ROLLINS: John Kerry ought to park his plane, get back to the State Department and supervise the 25,000 people that hopefully know something about foreign policy and stay the hell out of this battle.
CROFTON: This administration has done more damage to our foreign policy than any administration in the history of the country, in my opinion.
MILLER: Look, I think John Kerry tried, he did the best he could and his deal fell apart in seven minutes.
BARTIROMO: Well, I mean, he is getting really creamed in the press in Israel as, really, being on the group that's not supporting Israel.
MILLER: But let's remember that we resupplied Israel when they needed it and the president has said Israel is going to do what it must do.
So I think that's support.
BARTIROMO: How do you think this plays out in the next couple of weeks?
MILLER: Well, I think the important thing is does the fighting stop but does the war against the tunnels go on? I think what Bibi is trying to do is minimize, at this point, the civilian deaths because we have 1,700 dead Palestinians. That's a lot of civilians, women and children, and we have 67 dead Israelis.
ROLLINS: That's tragic. But the critical thing here is the economy of Israel, how long does it survive and how can they replenish their weapons? Because obviously they've used a lot too, so that's when we're going to become very important, that's where the Saudis are going to become very important if they put their money where their mouth is.
CROFTON: And the missiles hitting the -- getting close to the Israeli airport, their economy is in trouble.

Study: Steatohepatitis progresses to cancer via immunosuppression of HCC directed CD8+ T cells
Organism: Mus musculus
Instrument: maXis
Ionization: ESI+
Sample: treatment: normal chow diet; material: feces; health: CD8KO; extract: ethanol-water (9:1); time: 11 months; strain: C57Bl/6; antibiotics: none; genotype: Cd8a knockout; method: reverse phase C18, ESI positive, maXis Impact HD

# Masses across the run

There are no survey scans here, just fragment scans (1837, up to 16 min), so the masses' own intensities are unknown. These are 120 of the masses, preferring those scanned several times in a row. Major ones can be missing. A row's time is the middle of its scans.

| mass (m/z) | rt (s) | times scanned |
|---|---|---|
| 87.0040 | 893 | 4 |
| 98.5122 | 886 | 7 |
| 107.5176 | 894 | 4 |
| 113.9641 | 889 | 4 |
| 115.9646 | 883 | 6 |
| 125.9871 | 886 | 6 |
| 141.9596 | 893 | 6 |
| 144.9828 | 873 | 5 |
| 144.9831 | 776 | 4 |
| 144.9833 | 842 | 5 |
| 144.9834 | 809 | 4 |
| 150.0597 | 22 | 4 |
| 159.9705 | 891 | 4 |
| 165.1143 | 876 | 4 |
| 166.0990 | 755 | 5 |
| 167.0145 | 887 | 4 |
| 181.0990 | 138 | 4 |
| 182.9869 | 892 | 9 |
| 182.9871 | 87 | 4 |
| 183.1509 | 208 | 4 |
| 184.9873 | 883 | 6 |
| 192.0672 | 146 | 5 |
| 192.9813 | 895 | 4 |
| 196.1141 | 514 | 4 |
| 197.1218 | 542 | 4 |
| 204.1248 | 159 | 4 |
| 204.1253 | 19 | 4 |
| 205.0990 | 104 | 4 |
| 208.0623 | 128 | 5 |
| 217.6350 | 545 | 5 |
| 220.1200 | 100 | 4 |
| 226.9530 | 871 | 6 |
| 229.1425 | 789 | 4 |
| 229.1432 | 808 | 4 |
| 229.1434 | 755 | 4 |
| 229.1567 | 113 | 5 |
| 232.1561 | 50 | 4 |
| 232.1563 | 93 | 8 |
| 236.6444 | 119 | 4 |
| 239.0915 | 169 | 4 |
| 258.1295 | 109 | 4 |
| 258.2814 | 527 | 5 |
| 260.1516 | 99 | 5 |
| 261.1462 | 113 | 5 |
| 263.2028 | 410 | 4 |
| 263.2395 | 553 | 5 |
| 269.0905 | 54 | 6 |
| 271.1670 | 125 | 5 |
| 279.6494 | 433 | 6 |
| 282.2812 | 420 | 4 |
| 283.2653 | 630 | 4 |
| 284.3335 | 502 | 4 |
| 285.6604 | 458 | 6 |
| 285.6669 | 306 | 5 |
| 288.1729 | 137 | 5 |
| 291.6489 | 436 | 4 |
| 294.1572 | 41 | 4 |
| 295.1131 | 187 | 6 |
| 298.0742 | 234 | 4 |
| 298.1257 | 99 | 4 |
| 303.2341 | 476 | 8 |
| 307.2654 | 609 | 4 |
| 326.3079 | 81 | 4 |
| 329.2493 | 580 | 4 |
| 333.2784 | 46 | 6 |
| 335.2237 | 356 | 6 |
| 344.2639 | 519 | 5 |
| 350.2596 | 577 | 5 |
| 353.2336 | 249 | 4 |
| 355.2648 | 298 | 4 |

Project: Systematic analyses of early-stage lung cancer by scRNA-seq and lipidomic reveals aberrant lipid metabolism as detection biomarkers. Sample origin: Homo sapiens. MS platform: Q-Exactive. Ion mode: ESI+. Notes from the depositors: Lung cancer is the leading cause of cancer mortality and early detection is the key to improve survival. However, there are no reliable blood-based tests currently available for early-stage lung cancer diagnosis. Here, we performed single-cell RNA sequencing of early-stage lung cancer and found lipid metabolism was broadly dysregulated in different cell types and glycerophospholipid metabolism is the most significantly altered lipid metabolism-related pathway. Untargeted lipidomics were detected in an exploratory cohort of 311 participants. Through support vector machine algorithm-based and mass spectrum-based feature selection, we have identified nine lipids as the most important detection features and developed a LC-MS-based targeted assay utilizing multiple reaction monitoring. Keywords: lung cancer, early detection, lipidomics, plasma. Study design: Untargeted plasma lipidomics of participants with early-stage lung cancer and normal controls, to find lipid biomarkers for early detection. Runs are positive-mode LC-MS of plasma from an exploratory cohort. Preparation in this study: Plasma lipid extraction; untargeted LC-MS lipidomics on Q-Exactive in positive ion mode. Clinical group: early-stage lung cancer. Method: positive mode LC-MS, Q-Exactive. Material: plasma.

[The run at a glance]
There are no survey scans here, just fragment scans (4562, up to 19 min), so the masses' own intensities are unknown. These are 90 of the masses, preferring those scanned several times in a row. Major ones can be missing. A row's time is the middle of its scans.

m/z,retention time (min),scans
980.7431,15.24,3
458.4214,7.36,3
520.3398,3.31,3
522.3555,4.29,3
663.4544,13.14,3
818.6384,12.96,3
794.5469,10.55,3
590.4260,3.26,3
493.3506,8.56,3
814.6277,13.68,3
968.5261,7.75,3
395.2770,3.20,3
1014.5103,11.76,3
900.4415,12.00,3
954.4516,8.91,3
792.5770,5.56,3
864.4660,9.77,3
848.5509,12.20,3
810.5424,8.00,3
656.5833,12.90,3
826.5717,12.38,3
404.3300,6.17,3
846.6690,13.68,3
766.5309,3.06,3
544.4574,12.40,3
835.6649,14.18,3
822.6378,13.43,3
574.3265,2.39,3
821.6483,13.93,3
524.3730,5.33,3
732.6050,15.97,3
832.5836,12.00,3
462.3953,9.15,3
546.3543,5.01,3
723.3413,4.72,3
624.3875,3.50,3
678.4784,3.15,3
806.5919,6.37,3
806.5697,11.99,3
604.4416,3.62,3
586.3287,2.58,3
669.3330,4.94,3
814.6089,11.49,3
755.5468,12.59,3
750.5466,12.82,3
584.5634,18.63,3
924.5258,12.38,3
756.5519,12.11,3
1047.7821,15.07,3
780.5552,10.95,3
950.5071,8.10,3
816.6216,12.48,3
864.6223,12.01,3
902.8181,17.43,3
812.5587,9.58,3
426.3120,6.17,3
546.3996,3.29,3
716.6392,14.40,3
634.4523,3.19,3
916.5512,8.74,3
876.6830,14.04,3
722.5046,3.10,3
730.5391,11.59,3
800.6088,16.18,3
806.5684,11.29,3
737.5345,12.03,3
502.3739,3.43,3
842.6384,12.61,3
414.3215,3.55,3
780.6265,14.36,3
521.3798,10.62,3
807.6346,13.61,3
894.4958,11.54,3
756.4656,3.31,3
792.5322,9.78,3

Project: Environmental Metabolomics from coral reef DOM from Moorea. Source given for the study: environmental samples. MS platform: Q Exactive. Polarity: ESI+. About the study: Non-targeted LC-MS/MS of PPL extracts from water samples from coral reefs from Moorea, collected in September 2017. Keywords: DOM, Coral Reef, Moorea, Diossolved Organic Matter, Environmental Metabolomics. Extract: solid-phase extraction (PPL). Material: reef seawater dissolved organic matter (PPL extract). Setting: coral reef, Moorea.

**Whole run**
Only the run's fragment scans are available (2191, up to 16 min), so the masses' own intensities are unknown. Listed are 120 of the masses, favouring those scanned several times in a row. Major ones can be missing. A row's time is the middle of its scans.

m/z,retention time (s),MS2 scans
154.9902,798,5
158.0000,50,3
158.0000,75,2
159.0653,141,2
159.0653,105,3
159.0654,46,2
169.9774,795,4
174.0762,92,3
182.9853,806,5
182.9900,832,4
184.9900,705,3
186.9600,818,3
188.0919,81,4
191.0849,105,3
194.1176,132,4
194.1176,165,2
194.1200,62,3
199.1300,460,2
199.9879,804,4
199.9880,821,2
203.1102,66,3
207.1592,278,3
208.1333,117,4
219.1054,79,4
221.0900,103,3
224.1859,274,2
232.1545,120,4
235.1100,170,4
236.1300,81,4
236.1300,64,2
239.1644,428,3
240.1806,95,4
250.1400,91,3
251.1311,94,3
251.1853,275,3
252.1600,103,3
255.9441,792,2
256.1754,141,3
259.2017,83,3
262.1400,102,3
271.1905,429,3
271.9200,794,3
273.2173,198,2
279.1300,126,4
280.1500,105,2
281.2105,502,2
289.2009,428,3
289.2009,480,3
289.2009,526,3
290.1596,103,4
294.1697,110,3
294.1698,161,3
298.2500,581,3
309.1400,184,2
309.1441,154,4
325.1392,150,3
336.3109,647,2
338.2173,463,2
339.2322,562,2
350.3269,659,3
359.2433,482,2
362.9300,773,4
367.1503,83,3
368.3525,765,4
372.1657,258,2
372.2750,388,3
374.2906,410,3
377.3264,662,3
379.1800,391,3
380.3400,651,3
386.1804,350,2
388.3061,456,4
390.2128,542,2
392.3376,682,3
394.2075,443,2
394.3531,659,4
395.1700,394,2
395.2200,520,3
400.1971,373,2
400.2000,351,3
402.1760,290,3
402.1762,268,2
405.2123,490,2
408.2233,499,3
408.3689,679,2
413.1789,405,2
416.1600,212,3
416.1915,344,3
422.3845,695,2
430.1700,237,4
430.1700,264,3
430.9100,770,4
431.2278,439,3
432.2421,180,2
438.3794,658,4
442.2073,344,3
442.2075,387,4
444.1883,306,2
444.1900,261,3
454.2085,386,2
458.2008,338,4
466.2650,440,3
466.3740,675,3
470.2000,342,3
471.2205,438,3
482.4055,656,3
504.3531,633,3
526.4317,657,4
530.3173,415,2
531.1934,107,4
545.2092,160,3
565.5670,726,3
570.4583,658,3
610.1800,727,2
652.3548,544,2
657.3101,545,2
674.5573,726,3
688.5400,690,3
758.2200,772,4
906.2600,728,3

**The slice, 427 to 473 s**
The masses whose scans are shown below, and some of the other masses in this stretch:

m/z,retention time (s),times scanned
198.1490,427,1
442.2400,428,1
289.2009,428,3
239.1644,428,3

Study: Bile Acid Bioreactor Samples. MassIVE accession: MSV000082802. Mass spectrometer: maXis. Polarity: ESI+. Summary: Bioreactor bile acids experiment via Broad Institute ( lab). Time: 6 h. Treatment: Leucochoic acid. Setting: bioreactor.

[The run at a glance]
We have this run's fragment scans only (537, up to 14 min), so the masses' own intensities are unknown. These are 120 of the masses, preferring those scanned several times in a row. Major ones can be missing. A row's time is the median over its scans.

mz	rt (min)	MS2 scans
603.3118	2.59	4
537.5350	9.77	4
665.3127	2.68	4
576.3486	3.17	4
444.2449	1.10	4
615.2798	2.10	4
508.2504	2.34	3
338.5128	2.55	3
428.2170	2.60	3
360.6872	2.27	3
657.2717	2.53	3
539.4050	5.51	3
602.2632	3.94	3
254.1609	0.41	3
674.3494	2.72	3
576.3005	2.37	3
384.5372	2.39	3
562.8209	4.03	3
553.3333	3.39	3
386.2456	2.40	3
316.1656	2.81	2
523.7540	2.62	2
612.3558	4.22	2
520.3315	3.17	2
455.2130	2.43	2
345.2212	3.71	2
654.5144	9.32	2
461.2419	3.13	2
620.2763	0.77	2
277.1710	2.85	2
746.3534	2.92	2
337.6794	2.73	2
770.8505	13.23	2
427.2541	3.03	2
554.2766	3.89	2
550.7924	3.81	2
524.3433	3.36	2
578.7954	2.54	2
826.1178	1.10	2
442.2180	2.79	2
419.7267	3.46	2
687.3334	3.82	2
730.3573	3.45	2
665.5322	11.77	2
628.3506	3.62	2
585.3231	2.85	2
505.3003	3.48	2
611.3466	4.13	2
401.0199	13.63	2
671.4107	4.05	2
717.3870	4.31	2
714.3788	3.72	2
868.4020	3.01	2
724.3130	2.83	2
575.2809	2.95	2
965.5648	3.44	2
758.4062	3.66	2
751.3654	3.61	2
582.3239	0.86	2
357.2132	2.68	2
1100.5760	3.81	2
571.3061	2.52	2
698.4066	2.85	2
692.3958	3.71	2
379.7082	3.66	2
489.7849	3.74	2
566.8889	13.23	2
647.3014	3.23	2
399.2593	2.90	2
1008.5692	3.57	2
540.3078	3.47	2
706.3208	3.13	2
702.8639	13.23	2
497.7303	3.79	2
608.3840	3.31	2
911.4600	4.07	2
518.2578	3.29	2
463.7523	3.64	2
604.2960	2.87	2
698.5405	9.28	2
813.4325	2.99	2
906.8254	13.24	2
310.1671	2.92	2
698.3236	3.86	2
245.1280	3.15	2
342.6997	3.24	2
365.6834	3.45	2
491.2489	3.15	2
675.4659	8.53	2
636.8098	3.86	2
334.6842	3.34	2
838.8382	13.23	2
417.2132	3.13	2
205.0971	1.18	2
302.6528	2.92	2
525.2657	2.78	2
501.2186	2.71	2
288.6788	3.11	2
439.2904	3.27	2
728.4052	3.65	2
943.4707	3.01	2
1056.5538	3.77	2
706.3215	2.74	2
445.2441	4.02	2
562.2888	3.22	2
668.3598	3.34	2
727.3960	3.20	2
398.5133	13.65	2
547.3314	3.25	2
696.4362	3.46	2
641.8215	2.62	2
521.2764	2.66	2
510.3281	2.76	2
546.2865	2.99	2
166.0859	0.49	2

BARTIROMO: Real quick, still to come, the one thing to watch for the week ahead, weeks ahead on SUNDAY MORNING FUTURES. We'll be right back.
BARTIROMO: We're back with our panel with the one thing to watch for the week ahead, Ed Rollins, Judy Miller, Mike Crofton.
Ed, what are you watching?
ROLLINS: I'm going to watch the president's actions the next few weeks on immigration. Is he going to go around the Congress and try to do something by executive order? Something that probably is not proper.
MILLER: I'm watching the Islamic state because while we're looking at Israel, the Islamic state, ISIS, has just taken over the Mosul dam in Iraq at a town on the edge of Kurdistan. They're on the move.
CROFTON: I'm watching the market to see if the market finally takes a clue from what's happening in Ukraine and what's happening with Israel because that's a real key for our economic growth. We're at a big inflection point and we have to go through it.
BARTIROMO: Yes. Well, see, I guess, light on economic data next week. A handful of earnings. I'll be watching the U.S.'s response in Gaza to Gaza with all of these international friends wanting Hamas down, we want to see what the U.S. is going to do, how is the U.S. Going to react to this? We'll be watching that light week on economic data as I mentioned. A handful of earnings out.
That will do it for "Sunday Morning Futures." Thank you so much for joining us. Great panel as always. I'm Maria Bartiromo. I'll be back tomorrow at "Opening Bell," 9:00 am Eastern on the Fox Business network. Here's a look at where to find FBN on your cable network.
Or on your satellite provider, click on Channel Finder at foxbusiness.com. "MediaBuzz" with Howard Kurtz is coming up next. And we'll see you next Sunday right here on "Sunday Morning Futures." Have a great Sunday, everybody. Thanks so much for joining us.